# Velocity of Raindrops: Car & Earth Reference Frames

• portillj
In summary, the car is travelling due east at a speed of 35 Km/h, while raindrops are falling at a constant speed vertically with respect to the Earth. The angle of the rain on the side windows of the car is 65 degrees with the vertical.
portillj
A car travels due east with a speed of 35.0 km/h. Raindrops are falling at a constant speed vertically with respect to the Earth. The traces of the rain on the side windows of the car make an angle of 65.0° with the vertical. Find the velocity of the rain with respect to the following reference frames.
(a) the car
(b) the Earth

I tried to solve the problem by putting it in a pythagorean model... 35/cos(65) but it did not work... HELP

The angle of the rain is along the hypotenuse of the triangle, and it is 65 degrees from the vertical side of length 35. Since you want to find the length of the side opposite the angle, and you have only the adjacent side length, you need to use tan.

How would the triangle would look!? i get confused when it says 65degrees from the vertical side of length 35

portillj said:
How would the triangle would look!? i get confused when it says 65degrees from the vertical side of length 35

With these questions it's usually best to draw out a small sketch to visualise what is happening.

wat does it mean with 65 degrees from the vertical side of length 35? how does tat affect the triangle

portillj said:
wat does it mean with 65 degrees from the vertical side of length 35? how does tat affect the triangle

Draw a base line that represents the length of 35, then from that sketch a line 60 degrees from that base.

i was told to use tan to find the answer! but i don't have the opposite side? also wat's the difference btw the car and the earth

Heh, oops, may have given you a spot of bad advice there. I thought you needed to find the velocity of the car, which is what using tan would get you.

You were right with what you had before. That would tell you the resultant velocity of the rain relative to the car.

With respect to the Earth, the question has already said that the rain is falling vertically downwards at 35 Km/h, so I dunno, I guess that's just it.

i was not able to get the answer for the first one and well the Earth i got it wrong!

Portillj show us some of your working.

## 1. What is the velocity of raindrops in a car reference frame?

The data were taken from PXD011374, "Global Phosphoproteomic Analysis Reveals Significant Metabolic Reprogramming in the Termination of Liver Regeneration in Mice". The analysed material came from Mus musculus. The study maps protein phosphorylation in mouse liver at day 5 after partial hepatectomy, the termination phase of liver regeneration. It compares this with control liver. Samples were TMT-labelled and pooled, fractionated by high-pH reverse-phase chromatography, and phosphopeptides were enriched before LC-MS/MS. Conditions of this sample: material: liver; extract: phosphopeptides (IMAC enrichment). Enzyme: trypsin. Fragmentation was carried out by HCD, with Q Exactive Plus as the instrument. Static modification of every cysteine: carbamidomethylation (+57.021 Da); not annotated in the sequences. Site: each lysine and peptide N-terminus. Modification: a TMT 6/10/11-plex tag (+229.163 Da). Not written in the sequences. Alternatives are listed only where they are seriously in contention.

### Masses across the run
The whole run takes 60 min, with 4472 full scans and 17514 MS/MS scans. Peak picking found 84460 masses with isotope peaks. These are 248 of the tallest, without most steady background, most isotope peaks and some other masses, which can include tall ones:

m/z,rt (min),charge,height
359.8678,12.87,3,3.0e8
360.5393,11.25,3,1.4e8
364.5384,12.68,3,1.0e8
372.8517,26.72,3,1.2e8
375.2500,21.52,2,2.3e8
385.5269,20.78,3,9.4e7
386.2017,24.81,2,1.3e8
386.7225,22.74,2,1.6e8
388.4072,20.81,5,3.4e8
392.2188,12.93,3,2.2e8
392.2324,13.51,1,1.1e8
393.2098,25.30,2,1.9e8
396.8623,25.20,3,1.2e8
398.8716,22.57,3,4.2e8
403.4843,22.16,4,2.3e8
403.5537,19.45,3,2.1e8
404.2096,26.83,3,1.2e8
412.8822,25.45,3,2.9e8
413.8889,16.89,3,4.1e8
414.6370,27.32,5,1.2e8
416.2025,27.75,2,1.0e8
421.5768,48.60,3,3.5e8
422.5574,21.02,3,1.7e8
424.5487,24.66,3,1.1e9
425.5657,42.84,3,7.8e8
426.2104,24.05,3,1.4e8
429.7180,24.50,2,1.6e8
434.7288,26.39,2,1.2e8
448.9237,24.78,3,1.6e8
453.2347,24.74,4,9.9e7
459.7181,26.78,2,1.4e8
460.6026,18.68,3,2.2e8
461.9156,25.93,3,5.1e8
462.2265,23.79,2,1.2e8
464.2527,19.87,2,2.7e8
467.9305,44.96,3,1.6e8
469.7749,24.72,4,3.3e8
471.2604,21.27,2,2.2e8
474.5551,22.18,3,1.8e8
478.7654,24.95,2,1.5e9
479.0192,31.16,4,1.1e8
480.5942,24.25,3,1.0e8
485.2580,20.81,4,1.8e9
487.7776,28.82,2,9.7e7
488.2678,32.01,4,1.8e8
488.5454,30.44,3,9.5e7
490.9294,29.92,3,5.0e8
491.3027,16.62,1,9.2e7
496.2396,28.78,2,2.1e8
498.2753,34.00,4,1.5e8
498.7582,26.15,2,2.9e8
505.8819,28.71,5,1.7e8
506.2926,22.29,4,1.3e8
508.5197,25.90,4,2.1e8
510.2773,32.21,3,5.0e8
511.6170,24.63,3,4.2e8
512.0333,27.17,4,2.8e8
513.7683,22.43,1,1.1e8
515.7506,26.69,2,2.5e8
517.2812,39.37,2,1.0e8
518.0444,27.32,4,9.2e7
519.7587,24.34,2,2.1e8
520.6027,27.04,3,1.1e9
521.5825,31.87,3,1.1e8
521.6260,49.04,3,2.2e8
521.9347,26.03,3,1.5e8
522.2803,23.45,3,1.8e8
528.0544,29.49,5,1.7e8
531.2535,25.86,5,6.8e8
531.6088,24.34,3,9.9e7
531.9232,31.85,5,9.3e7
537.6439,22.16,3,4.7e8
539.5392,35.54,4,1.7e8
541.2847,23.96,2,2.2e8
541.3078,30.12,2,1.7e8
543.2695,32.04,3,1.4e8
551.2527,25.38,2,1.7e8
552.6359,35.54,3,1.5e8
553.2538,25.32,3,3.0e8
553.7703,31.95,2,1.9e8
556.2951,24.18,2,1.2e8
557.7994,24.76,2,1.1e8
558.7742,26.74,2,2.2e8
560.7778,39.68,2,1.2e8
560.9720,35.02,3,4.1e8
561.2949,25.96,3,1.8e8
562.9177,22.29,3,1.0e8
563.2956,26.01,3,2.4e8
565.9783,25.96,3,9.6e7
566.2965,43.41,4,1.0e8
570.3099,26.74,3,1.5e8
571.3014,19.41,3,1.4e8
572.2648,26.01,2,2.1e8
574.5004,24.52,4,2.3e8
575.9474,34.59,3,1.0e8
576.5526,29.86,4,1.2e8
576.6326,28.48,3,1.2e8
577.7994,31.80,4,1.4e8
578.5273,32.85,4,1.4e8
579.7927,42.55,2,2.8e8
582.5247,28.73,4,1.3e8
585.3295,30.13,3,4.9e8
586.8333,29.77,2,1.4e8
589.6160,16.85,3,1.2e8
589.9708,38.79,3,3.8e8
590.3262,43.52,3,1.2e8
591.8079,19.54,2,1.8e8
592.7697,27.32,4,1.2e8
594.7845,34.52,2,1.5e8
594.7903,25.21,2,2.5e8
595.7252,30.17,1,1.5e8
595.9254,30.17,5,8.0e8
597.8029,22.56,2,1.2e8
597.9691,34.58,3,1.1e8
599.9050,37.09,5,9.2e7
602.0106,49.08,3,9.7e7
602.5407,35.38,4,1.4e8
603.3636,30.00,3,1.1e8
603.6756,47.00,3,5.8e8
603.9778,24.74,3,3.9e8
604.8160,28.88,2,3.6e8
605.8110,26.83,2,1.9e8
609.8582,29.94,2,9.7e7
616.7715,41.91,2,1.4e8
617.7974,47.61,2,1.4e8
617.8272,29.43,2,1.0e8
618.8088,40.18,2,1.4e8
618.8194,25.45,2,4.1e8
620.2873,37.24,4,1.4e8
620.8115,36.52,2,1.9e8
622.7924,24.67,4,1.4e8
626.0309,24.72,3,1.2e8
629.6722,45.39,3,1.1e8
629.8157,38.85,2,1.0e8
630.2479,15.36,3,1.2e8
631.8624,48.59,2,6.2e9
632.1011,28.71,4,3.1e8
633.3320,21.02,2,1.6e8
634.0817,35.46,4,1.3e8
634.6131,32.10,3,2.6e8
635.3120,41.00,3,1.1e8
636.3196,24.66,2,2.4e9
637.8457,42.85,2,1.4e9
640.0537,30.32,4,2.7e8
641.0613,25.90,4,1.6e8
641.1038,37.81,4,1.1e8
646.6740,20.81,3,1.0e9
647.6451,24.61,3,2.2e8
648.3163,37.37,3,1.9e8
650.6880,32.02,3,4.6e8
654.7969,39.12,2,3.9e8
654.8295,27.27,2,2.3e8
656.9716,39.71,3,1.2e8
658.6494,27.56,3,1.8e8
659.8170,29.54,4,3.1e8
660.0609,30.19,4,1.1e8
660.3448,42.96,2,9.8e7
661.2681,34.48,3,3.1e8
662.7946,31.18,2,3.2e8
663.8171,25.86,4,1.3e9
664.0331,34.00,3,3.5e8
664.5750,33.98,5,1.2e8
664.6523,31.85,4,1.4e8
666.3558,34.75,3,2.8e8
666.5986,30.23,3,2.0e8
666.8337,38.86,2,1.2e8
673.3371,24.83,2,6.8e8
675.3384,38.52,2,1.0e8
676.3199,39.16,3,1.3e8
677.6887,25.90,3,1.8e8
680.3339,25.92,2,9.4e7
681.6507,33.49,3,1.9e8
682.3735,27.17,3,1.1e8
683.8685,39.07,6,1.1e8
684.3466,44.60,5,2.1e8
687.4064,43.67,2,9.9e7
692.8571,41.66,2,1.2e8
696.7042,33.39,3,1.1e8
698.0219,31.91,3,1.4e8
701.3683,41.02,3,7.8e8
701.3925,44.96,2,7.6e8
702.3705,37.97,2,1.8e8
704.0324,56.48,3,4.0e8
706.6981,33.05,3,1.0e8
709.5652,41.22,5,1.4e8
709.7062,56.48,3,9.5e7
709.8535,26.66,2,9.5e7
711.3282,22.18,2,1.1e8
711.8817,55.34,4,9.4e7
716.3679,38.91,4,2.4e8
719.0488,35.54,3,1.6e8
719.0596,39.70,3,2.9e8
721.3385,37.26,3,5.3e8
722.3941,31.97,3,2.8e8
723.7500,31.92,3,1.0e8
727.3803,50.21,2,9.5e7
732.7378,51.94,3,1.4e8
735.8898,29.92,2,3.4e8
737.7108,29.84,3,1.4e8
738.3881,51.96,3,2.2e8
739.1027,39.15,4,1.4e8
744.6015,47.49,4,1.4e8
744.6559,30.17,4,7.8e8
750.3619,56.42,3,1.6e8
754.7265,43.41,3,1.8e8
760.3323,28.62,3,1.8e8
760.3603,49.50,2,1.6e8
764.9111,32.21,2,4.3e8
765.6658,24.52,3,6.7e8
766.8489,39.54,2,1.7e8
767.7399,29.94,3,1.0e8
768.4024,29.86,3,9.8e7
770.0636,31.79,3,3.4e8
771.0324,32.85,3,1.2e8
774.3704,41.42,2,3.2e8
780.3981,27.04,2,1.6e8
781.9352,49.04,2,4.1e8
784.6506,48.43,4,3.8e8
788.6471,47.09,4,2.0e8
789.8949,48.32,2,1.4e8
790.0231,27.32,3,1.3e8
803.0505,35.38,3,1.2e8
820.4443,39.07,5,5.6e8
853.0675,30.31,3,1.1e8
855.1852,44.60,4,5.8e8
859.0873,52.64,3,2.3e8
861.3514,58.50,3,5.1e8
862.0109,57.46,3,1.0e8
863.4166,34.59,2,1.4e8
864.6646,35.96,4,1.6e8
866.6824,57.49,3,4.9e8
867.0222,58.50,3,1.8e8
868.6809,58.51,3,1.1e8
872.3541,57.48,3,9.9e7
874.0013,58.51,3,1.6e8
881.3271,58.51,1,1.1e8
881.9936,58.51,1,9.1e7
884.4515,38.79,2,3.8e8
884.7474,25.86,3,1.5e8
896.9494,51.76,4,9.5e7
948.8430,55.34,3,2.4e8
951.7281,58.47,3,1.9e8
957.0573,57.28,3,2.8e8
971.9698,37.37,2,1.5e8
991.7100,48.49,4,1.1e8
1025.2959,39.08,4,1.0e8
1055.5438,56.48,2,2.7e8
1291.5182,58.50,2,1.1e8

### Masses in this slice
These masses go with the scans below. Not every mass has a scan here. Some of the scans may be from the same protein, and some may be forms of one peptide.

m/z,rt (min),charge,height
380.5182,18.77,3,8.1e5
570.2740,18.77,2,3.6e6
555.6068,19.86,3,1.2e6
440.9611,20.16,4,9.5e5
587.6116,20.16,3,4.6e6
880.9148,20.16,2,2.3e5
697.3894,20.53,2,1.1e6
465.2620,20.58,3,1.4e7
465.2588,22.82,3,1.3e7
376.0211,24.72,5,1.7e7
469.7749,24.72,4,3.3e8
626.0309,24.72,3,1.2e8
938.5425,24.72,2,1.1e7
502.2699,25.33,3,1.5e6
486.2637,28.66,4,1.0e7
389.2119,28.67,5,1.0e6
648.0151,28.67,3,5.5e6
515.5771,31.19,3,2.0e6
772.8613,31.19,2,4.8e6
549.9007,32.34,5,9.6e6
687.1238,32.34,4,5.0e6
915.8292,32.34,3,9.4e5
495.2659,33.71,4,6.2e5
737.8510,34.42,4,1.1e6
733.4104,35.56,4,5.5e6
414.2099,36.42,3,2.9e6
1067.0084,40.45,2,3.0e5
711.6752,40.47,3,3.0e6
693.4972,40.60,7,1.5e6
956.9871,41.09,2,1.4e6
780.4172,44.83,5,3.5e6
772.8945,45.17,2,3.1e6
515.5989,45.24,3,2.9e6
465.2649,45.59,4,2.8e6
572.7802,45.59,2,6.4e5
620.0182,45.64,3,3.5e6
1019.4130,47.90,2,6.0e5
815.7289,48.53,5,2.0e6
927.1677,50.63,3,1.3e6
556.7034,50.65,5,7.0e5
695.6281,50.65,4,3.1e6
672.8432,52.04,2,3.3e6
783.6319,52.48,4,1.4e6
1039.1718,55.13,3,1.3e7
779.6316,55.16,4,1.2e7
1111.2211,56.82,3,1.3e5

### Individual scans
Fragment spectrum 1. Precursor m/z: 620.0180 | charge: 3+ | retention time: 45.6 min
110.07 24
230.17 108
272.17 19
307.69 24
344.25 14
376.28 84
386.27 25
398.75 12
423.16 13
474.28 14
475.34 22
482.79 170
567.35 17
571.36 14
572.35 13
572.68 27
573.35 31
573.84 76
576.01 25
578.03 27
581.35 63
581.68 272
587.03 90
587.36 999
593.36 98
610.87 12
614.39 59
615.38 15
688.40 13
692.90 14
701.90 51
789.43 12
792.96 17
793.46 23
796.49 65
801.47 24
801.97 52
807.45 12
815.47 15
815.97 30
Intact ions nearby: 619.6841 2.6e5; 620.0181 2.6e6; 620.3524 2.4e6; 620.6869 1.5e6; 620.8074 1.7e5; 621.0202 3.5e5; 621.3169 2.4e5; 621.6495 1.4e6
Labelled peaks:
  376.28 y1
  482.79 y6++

The velocity of raindrops in a car reference frame is highly dependent on the speed of the car. If the car is stationary, the raindrops will appear to be falling straight down with a velocity of 9.8 m/s due to gravity. However, if the car is moving, the raindrops will appear to be falling at an angle due to the combined effect of gravity and the car's velocity.

## 2. How does the velocity of raindrops in an Earth reference frame differ from that of a car reference frame?

The velocity of raindrops in an Earth reference frame is solely dependent on gravity and will always be a constant 9.8 m/s straight down. In contrast, the velocity of raindrops in a car reference frame will vary based on the car's speed and direction of travel.

## 3. Does the shape of the raindrop affect its velocity in different reference frames?

Yes, the shape of a raindrop can impact its velocity in different reference frames. For example, a flat and wide raindrop will have a higher air resistance and thus a lower terminal velocity compared to a slim and round raindrop. This can cause the raindrops to fall at different velocities in different reference frames.

## 4. How do different weather conditions affect the velocity of raindrops in a car reference frame?

Different weather conditions, such as wind and air density, can impact the velocity of raindrops in a car reference frame. Strong winds can cause the raindrops to fall at an angle, and higher air density can result in a faster terminal velocity for the raindrops. These factors can also vary depending on the direction of travel of the car.

## 5. Is there a way to measure the velocity of raindrops in different reference frames?

Yes, there are various methods to measure the velocity of raindrops in different reference frames. One way is to use a high-speed camera to capture the motion of the raindrops and then analyze the footage to determine their velocity. Another method is to use a weather balloon or other instruments to collect data on wind speed and air density, which can help estimate the velocity of raindrops in different reference frames.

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